City Seeks To Reinvigorate Land Bank Effort
The Pittsburgh Land Bank has banked almost no land since it was created six years ago. While it was created with the hope that it could facilitate reinvestment by quickly acquiring and clearing the title for vacant land, it was able to obtain only one parcel of land. But city officials this week are making a reinvestment in the concept itself — by affiliating the land bank with the Urban Redevelopment Authority, which has resources the land bank lacks.
On Friday afternoon, URA deputy director Diamonte Walker took the helm of the land bank as its executive director during a half-hour meeting of its board, promising it would become a key player in efforts to create more affordable housing in the city.
“The PLB’s role here is to allow us to take publicly owned land and transfer it very quickly to families that are looking to build homeownership,” she said.
The Land Bank, she said, would benefit from the URA’s resources, and from the services of urban designer Greg Miller, a veteran of New York City’s Planning Department, who is set to become the land bank’s manager early next month.
The land bank “will have to build capacity relatively quickly,” Walker added. “We lose so many assets in this city,” Walker said. “We lose them to speculation, we lose them to profiteering, and we have community groups that are working very hard to try to preserve [housing] assets, but by the time the title is cleared, the property is no longer valuable, and now are looking at demolition, when it could have been a home-ownership opportunity.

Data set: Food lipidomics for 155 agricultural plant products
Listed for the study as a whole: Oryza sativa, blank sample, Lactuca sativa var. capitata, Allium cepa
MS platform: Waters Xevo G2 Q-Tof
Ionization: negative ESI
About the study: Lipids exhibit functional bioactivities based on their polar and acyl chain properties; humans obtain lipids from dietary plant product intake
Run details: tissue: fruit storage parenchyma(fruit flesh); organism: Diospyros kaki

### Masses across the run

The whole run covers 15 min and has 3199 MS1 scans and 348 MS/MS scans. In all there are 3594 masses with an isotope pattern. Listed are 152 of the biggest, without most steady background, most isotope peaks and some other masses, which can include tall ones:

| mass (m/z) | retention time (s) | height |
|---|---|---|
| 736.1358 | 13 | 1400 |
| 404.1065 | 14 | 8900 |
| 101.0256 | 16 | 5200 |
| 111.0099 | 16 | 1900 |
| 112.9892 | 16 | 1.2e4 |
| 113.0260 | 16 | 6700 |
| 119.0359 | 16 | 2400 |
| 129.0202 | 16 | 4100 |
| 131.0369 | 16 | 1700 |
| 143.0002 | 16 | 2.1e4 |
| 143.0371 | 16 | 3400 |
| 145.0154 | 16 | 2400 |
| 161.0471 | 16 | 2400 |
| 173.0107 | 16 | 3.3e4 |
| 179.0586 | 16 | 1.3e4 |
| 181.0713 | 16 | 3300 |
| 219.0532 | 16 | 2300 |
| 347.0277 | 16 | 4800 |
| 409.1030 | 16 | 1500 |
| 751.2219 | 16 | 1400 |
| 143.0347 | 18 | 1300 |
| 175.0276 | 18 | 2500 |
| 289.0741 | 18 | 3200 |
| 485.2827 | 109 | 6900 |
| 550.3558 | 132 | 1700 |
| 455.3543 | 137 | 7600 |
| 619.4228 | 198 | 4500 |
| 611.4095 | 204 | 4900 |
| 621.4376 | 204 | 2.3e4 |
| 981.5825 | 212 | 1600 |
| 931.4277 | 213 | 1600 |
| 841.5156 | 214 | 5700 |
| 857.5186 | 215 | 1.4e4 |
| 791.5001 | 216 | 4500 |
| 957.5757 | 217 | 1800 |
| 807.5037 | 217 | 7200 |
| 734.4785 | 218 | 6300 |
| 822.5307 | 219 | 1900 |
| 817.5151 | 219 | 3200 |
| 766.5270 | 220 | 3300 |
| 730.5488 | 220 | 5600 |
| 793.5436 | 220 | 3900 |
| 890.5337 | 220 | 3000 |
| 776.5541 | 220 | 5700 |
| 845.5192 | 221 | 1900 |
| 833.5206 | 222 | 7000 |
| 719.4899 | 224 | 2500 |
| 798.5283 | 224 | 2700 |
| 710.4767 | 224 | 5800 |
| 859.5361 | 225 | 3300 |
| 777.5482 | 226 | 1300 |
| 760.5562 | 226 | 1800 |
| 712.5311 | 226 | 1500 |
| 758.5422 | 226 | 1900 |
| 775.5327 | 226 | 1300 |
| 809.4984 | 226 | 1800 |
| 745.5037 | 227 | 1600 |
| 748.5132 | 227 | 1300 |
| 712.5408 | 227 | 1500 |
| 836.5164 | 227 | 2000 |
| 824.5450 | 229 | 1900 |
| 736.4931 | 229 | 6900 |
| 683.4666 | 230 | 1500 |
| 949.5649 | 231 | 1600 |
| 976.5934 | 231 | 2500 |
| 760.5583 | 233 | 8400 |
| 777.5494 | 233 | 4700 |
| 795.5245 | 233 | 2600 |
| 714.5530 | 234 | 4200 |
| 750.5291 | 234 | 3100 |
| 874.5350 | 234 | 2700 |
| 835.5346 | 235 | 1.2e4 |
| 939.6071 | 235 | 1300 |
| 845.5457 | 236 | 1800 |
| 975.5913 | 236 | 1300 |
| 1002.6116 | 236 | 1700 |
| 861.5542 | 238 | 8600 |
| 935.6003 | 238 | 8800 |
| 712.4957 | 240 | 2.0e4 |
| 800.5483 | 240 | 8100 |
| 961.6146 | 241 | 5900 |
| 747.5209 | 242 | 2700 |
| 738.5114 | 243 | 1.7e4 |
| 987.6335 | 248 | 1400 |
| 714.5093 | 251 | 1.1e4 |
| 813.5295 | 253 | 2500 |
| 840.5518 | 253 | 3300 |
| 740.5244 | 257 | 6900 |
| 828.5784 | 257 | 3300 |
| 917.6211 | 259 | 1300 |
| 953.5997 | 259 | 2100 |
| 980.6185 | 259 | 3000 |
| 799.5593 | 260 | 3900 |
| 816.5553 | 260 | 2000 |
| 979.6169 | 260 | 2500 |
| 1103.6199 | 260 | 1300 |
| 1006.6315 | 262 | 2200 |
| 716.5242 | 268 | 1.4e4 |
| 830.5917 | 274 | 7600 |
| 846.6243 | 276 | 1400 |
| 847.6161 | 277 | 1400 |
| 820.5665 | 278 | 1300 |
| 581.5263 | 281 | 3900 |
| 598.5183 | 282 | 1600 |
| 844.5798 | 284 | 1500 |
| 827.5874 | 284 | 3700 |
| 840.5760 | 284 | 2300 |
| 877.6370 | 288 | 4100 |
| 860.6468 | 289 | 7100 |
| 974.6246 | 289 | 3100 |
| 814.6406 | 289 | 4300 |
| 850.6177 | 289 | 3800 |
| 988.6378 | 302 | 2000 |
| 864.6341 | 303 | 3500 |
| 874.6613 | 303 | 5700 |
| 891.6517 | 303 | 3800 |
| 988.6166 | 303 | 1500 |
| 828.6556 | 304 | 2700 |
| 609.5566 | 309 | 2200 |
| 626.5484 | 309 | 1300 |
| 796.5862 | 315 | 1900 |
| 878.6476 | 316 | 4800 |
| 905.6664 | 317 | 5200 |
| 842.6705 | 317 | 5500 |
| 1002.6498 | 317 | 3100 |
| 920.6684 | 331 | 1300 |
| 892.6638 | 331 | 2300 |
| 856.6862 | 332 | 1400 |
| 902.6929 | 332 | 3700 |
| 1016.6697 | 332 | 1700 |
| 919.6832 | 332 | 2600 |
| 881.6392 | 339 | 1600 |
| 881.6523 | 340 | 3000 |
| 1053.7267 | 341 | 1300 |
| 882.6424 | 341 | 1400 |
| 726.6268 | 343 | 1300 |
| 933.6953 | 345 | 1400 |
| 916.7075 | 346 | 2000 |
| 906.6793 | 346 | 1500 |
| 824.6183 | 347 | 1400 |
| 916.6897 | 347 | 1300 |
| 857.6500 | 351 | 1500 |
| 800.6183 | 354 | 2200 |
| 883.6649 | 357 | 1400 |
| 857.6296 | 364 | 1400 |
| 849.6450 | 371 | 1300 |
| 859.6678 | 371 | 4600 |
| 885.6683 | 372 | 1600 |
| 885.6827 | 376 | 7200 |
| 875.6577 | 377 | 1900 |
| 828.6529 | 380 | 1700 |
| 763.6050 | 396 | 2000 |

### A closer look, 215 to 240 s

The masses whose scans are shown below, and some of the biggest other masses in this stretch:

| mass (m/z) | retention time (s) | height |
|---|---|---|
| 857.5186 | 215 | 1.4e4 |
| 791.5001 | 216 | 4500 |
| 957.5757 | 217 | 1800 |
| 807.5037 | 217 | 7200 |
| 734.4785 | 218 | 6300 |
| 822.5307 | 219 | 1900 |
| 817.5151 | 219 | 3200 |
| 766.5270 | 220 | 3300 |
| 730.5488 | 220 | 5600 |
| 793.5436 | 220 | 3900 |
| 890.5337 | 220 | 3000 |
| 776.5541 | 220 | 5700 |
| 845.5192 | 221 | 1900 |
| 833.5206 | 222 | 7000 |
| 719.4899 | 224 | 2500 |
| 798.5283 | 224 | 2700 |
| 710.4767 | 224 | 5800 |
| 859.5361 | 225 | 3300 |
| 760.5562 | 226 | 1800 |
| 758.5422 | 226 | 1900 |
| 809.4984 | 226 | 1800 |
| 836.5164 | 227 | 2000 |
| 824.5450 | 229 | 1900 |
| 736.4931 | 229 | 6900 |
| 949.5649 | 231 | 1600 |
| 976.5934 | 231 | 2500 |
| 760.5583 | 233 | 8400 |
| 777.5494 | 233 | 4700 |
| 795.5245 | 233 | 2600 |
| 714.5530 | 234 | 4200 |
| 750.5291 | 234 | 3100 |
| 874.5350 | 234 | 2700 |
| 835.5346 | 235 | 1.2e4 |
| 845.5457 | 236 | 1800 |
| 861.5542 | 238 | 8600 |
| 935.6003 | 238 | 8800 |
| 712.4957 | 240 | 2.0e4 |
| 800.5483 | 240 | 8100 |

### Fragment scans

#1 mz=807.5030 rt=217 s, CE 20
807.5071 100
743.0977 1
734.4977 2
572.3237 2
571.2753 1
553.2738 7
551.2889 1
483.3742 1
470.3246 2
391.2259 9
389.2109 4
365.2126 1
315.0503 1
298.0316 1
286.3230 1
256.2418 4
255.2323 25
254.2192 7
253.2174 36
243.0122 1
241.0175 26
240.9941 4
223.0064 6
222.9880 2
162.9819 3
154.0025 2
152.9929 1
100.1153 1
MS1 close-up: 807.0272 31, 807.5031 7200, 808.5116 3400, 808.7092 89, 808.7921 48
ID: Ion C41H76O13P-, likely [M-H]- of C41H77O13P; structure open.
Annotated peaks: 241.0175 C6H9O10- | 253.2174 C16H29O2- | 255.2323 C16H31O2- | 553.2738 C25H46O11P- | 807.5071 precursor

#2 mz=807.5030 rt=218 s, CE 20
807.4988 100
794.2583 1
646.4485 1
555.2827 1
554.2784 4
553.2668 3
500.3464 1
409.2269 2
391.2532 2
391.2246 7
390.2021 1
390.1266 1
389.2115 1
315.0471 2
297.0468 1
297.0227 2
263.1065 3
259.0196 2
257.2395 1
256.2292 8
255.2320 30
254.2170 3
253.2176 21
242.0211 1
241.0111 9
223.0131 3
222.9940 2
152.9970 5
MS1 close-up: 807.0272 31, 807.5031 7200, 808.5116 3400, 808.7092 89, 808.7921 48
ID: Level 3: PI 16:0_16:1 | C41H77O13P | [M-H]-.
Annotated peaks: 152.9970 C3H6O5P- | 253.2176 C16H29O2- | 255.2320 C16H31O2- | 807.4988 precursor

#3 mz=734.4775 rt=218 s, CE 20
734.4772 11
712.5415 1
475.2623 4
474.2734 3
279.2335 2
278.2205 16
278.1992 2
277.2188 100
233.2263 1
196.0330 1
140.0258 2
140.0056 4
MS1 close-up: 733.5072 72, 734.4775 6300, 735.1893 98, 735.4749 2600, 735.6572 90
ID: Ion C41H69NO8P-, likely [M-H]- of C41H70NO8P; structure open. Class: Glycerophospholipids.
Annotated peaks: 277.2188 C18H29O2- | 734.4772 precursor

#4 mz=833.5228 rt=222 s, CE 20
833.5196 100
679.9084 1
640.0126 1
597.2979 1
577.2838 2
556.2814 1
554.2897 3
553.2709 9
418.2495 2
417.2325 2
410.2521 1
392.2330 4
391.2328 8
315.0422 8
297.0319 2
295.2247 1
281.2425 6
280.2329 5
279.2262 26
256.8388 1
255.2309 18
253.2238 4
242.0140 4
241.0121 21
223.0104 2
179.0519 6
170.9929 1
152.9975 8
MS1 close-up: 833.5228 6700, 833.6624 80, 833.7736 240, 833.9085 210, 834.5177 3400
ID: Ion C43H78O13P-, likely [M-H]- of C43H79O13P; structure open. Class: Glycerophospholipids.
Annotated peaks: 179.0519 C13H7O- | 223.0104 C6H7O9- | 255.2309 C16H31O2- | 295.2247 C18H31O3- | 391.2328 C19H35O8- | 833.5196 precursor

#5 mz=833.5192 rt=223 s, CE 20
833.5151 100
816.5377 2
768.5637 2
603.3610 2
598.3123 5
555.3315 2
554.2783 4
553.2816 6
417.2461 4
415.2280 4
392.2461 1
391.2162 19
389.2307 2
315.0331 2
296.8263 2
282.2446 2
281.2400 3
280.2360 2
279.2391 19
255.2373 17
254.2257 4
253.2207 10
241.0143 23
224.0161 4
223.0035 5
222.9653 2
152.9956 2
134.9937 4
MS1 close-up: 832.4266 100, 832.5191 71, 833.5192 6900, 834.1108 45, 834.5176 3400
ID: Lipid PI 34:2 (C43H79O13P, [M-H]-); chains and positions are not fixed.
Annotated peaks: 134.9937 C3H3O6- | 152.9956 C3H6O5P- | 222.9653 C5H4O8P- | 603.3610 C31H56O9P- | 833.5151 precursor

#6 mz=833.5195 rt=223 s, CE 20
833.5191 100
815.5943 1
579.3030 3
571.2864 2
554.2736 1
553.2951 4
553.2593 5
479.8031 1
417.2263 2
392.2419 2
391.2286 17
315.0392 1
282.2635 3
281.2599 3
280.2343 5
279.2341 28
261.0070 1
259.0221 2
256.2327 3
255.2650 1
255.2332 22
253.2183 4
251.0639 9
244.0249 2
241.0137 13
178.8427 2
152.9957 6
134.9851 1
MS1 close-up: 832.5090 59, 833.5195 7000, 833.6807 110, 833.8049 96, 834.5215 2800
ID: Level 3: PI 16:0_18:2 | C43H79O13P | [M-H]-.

A fully-functioning land bank, she said, could also accelerate the acquisition of land through the city’s side-yard program, which allows property owners to purchase vacant land adjoining their own homes. Walker said that as things stand, it can take up to 15 years to complete such a deal.
Walker’s installation as the head of the land bank came days after the city announced “OwnPGH,” a program designed to create more affordable owner-occupied housing, in part through a $22 million bond issue to help finance mortgages for those who need the help. And the mood at Friday’s meeting was upbeat. City Councilor Ricky Burgess, who chairs the Land Bank board, said it was now “in a position to strike quickly and really be a blessing to the city, and particularly to low-income communities."
“I’m just enthusiastic about everything Diamonte had to say,” agreed board member Jamil Bey. “After six years of restarts and just frustration with this, everything she said was just what we needed to hear … because the frustration in the community is high.”